Twitter's IPO road show didn't get off the greatest start, but an updated S-1 filing Monday rose the company's stock price, which is good news for investors. But the company also disclosed a pending legal fight that might turn some people away.
Twitter raised its stock price range to between $23 and $25 per share when it finally hits the New York Stock Exchange this week, giving the social media messaging platform a total $17 billion valuation. The new price is up significantly from the original $17 to $20 per share Twitter had listed. That was the morning's good news.
But the bad news was disclosing the potential of a looming, consuming legal fight with IBM over three alleged patent violations. Twitter believes it will be able to defend itself in court, or find a suitable settlement with IBM, but cautions investors that you can never be too sure about these things and legal fights always cost piles and piles of money. It's not the kind of thing you want new investors thinking about before our IPO.
Here's Twitter's cautionary warning, and soothing assurance in its own words:
Companies in the Internet, technology and media industries own large numbers of patents, copyrights, trademarks and trade secrets, and frequently enter into litigation based on allegations of infringement, misappropriation or other violations of intellectual property or other rights. Many companies in these industries, including many of our competitors, have substantially larger patent and intellectual property portfolios than we do, which could make us a target for litigation as we may not be able to assert counterclaims against parties that sue us for patent, or other intellectual property infringement. In addition, various “non-practicing entities” that own patents and other intellectual property rights often attempt to aggressively assert claims in order to extract value from technology companies. From time to time we receive claims from third parties which allege that we have infringed upon their intellectual property rights. In this regard, we recently received a letter from International Business Machines Corporation, or IBM, alleging that we infringe on at least three U.S. patents held by IBM, and inviting us to negotiate a business resolution of the allegations. The three patents specifically identified by IBM in the letter were U.S. Patent No. 6,957,224: Efficient retrieval of uniform resource locators, U.S. Patent No. 7,072,849: Method for presenting advertising in an interactive service and U.S. Patent No. 7,099,862: Programmatic discovery of common contacts. Based upon our preliminary review of these patents, we believe we have meritorious defenses to IBM’s allegations, although there can be no assurance that we will be successful in defending against these allegations or reaching a business resolution that is satisfactory to us. Further, from time to time we may introduce new products and services, including in areas where we currently do not have an offering, which could increase our exposure to patent and other intellectual property claims from competitors and non-practicing entities. In addition, although our standard terms and conditions for our Promoted Products and public APIs do not provide advertisers and platform partners with indemnification for intellectual property claims against them, some of our agreements with advertisers, platform partners and data partners require us to indemnify them for certain intellectual property claims against them, which could require us to incur considerable costs in defending such claims, and may require us to pay significant damages in the event of an adverse ruling. Such advertisers, platform partners and data partners may also discontinue use of our products, services and technologies as a result of injunctions or otherwise, which could result in loss of revenue and adversely impact our business.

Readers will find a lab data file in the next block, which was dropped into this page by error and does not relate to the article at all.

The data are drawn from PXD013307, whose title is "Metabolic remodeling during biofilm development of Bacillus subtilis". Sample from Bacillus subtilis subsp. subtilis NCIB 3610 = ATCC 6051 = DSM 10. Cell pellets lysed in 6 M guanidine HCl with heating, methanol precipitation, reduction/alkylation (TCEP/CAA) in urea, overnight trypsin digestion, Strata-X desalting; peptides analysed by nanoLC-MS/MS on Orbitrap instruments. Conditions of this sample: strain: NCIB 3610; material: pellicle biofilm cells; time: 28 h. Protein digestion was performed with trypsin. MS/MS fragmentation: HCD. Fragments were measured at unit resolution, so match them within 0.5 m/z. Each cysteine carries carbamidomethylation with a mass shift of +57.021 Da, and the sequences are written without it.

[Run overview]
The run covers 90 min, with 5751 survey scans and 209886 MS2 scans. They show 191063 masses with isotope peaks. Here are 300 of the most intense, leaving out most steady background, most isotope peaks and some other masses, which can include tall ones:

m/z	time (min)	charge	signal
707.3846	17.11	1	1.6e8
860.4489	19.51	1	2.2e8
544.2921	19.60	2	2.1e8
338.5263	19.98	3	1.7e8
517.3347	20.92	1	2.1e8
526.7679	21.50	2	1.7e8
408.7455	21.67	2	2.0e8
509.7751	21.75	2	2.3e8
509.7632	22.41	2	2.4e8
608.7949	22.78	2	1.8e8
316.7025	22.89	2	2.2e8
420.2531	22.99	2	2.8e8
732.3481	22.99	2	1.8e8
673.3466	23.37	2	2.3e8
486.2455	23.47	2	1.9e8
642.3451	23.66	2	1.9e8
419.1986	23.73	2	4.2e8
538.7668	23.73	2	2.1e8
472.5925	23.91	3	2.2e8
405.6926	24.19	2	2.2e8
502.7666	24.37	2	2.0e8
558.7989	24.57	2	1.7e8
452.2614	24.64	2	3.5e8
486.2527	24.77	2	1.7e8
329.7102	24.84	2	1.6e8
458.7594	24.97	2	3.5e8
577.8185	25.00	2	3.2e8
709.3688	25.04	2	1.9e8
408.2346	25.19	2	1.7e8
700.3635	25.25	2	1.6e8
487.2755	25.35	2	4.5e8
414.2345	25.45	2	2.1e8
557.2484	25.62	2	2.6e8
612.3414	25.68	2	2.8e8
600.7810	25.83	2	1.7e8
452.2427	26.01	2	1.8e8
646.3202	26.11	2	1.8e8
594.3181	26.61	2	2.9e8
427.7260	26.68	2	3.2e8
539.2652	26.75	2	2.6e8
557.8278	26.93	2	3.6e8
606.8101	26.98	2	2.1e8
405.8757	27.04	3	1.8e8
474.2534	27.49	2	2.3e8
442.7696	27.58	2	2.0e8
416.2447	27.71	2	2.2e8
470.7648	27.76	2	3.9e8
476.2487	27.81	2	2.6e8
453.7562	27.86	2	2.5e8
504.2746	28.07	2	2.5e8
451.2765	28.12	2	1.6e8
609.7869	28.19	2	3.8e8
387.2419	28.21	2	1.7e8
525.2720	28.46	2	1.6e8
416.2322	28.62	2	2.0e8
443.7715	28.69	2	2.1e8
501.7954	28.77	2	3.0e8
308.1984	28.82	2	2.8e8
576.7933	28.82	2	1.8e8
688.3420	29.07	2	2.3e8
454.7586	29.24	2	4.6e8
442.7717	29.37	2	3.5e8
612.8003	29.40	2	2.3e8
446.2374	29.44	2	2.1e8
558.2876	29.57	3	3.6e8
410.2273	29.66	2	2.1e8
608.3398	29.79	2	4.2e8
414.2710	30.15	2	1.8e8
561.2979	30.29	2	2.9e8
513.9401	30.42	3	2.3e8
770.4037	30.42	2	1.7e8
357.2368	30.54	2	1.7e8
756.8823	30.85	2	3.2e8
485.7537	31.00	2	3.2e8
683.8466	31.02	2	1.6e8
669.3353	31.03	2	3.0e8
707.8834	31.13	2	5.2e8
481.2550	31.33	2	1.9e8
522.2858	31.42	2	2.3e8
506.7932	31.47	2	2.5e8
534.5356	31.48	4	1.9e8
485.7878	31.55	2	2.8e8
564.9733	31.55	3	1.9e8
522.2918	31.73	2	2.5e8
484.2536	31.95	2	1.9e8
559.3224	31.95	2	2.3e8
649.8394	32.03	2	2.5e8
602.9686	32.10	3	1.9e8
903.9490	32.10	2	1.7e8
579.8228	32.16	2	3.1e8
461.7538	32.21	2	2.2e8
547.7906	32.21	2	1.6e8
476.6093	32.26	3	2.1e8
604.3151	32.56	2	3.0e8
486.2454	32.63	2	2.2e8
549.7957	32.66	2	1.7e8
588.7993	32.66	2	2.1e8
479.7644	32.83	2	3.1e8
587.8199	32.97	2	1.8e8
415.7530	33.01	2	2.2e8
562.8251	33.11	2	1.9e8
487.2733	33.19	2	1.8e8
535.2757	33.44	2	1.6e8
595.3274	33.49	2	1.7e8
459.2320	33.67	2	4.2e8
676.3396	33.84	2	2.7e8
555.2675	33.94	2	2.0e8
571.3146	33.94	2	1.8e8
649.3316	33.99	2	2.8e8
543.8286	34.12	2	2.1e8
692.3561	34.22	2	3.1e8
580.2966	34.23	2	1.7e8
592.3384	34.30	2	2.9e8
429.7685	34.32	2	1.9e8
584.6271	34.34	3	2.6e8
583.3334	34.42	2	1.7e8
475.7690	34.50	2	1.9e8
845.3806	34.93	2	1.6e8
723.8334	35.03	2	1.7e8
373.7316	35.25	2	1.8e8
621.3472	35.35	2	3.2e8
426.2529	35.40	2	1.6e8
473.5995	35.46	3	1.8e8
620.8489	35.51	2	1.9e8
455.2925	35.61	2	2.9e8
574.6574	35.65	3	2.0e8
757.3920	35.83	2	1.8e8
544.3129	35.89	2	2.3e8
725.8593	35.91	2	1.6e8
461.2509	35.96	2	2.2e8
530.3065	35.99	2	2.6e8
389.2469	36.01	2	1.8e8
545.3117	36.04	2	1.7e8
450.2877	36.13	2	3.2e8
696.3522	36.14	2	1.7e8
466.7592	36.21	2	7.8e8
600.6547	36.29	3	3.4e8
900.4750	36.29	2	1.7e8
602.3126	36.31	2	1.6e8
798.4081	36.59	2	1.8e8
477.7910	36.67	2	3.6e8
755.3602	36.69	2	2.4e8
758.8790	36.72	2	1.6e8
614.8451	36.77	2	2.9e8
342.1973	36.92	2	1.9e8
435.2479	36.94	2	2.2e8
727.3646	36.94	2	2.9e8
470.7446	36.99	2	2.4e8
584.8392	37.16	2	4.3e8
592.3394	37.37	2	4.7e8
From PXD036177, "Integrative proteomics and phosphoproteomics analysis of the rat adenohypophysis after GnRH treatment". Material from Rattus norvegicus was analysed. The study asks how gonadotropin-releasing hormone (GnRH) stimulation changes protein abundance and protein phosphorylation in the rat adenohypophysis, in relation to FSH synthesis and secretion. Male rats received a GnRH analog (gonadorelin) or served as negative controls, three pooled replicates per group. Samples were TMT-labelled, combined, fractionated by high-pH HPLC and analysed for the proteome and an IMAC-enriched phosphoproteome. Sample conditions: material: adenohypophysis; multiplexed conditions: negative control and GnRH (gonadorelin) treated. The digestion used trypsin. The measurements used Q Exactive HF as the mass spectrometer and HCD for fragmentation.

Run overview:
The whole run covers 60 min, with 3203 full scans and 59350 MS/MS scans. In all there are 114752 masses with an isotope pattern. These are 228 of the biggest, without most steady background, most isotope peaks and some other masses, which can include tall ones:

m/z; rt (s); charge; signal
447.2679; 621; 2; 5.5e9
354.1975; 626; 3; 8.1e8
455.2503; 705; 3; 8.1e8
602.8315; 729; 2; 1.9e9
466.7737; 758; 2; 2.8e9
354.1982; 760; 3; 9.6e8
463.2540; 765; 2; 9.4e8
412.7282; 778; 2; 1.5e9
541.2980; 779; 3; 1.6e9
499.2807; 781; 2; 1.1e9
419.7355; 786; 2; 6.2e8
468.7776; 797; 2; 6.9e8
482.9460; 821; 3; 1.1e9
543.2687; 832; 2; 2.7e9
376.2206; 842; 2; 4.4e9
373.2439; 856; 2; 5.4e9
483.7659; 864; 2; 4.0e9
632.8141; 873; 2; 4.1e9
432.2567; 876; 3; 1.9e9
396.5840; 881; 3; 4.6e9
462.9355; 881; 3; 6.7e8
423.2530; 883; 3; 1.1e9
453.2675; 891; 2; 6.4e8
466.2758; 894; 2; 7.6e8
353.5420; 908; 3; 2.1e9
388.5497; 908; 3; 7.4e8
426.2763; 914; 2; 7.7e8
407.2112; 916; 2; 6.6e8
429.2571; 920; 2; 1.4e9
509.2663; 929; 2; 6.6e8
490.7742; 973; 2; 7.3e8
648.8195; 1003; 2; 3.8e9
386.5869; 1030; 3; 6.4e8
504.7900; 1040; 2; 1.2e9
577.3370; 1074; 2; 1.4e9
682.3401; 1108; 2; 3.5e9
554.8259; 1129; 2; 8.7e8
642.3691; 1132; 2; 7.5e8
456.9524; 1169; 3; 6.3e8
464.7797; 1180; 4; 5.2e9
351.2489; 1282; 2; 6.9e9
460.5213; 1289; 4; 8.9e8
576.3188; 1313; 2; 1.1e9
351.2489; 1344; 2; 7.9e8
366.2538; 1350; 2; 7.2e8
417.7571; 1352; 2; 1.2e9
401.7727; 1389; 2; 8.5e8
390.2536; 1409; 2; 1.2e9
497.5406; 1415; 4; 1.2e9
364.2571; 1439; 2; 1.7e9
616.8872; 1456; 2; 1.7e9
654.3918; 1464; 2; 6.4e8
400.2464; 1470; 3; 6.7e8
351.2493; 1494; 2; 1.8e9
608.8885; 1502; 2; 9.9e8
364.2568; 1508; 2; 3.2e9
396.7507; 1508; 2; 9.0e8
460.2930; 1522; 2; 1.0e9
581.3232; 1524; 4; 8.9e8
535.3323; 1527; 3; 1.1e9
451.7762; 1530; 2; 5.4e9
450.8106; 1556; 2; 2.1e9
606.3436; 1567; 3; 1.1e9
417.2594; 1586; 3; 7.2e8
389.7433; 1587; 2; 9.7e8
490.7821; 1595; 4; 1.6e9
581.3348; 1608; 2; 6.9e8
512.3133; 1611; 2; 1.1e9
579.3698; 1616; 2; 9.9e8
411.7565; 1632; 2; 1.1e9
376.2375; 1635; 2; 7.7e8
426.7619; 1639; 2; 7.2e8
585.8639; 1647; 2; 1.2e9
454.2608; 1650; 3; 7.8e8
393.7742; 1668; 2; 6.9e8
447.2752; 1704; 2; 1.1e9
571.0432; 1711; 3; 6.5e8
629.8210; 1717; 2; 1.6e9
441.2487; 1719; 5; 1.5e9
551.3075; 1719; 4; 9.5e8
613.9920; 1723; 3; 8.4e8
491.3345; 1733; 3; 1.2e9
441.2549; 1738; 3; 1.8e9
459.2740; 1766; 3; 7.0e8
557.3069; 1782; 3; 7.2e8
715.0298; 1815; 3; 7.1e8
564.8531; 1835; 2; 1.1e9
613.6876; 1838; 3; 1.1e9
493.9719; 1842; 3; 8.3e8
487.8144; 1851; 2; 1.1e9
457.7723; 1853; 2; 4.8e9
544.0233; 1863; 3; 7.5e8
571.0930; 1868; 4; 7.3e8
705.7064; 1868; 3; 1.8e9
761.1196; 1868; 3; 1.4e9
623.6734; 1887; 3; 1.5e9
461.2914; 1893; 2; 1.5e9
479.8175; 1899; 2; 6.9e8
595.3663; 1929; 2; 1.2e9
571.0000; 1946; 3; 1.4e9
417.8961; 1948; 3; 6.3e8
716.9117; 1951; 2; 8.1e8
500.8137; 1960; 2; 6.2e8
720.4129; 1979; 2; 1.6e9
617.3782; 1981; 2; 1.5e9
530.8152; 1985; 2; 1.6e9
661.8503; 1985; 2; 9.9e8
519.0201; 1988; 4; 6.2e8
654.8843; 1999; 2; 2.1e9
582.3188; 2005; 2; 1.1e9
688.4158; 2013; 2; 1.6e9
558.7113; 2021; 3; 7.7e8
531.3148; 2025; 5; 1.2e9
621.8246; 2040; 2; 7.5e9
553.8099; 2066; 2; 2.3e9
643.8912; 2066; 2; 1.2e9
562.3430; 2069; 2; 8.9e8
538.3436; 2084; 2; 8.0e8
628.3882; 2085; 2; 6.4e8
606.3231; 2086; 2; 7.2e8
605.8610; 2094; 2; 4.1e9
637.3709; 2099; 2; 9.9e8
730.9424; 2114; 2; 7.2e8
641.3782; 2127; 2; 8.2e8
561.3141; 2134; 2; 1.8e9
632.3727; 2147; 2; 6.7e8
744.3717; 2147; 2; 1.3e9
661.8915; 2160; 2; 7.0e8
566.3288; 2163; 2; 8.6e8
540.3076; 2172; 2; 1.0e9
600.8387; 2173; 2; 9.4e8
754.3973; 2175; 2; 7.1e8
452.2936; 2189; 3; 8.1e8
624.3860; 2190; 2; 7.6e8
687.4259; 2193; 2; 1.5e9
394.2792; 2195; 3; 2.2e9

So the new valuation is great news, but the legal disclosure is a big step back on Twitter's already rocky IPO road show. The biggest tech public offering since Facebook certainly hasn't been met with the same rockstar like reaction from fans or the press. When Mark Zuckerberg showed off Facebook to investors, mobs of people screamed and press crammed into every nook and cranny of every possible room. Meanwhile, on Twitter's road show: "But here on the 36th floor of the Midtown Manhattan Mandarin Oriental hotel in the lush Time Warner Center just off Central Park West, I am the only reporter in sight," Arash Massoudi reported in the Financial Times last week. The dining rooms have been empty. Which is tragic, because reporters are missing out on a decent free lunch -- better than the one Facebook offered, at least.
This article is from the archive of our partner The Wire.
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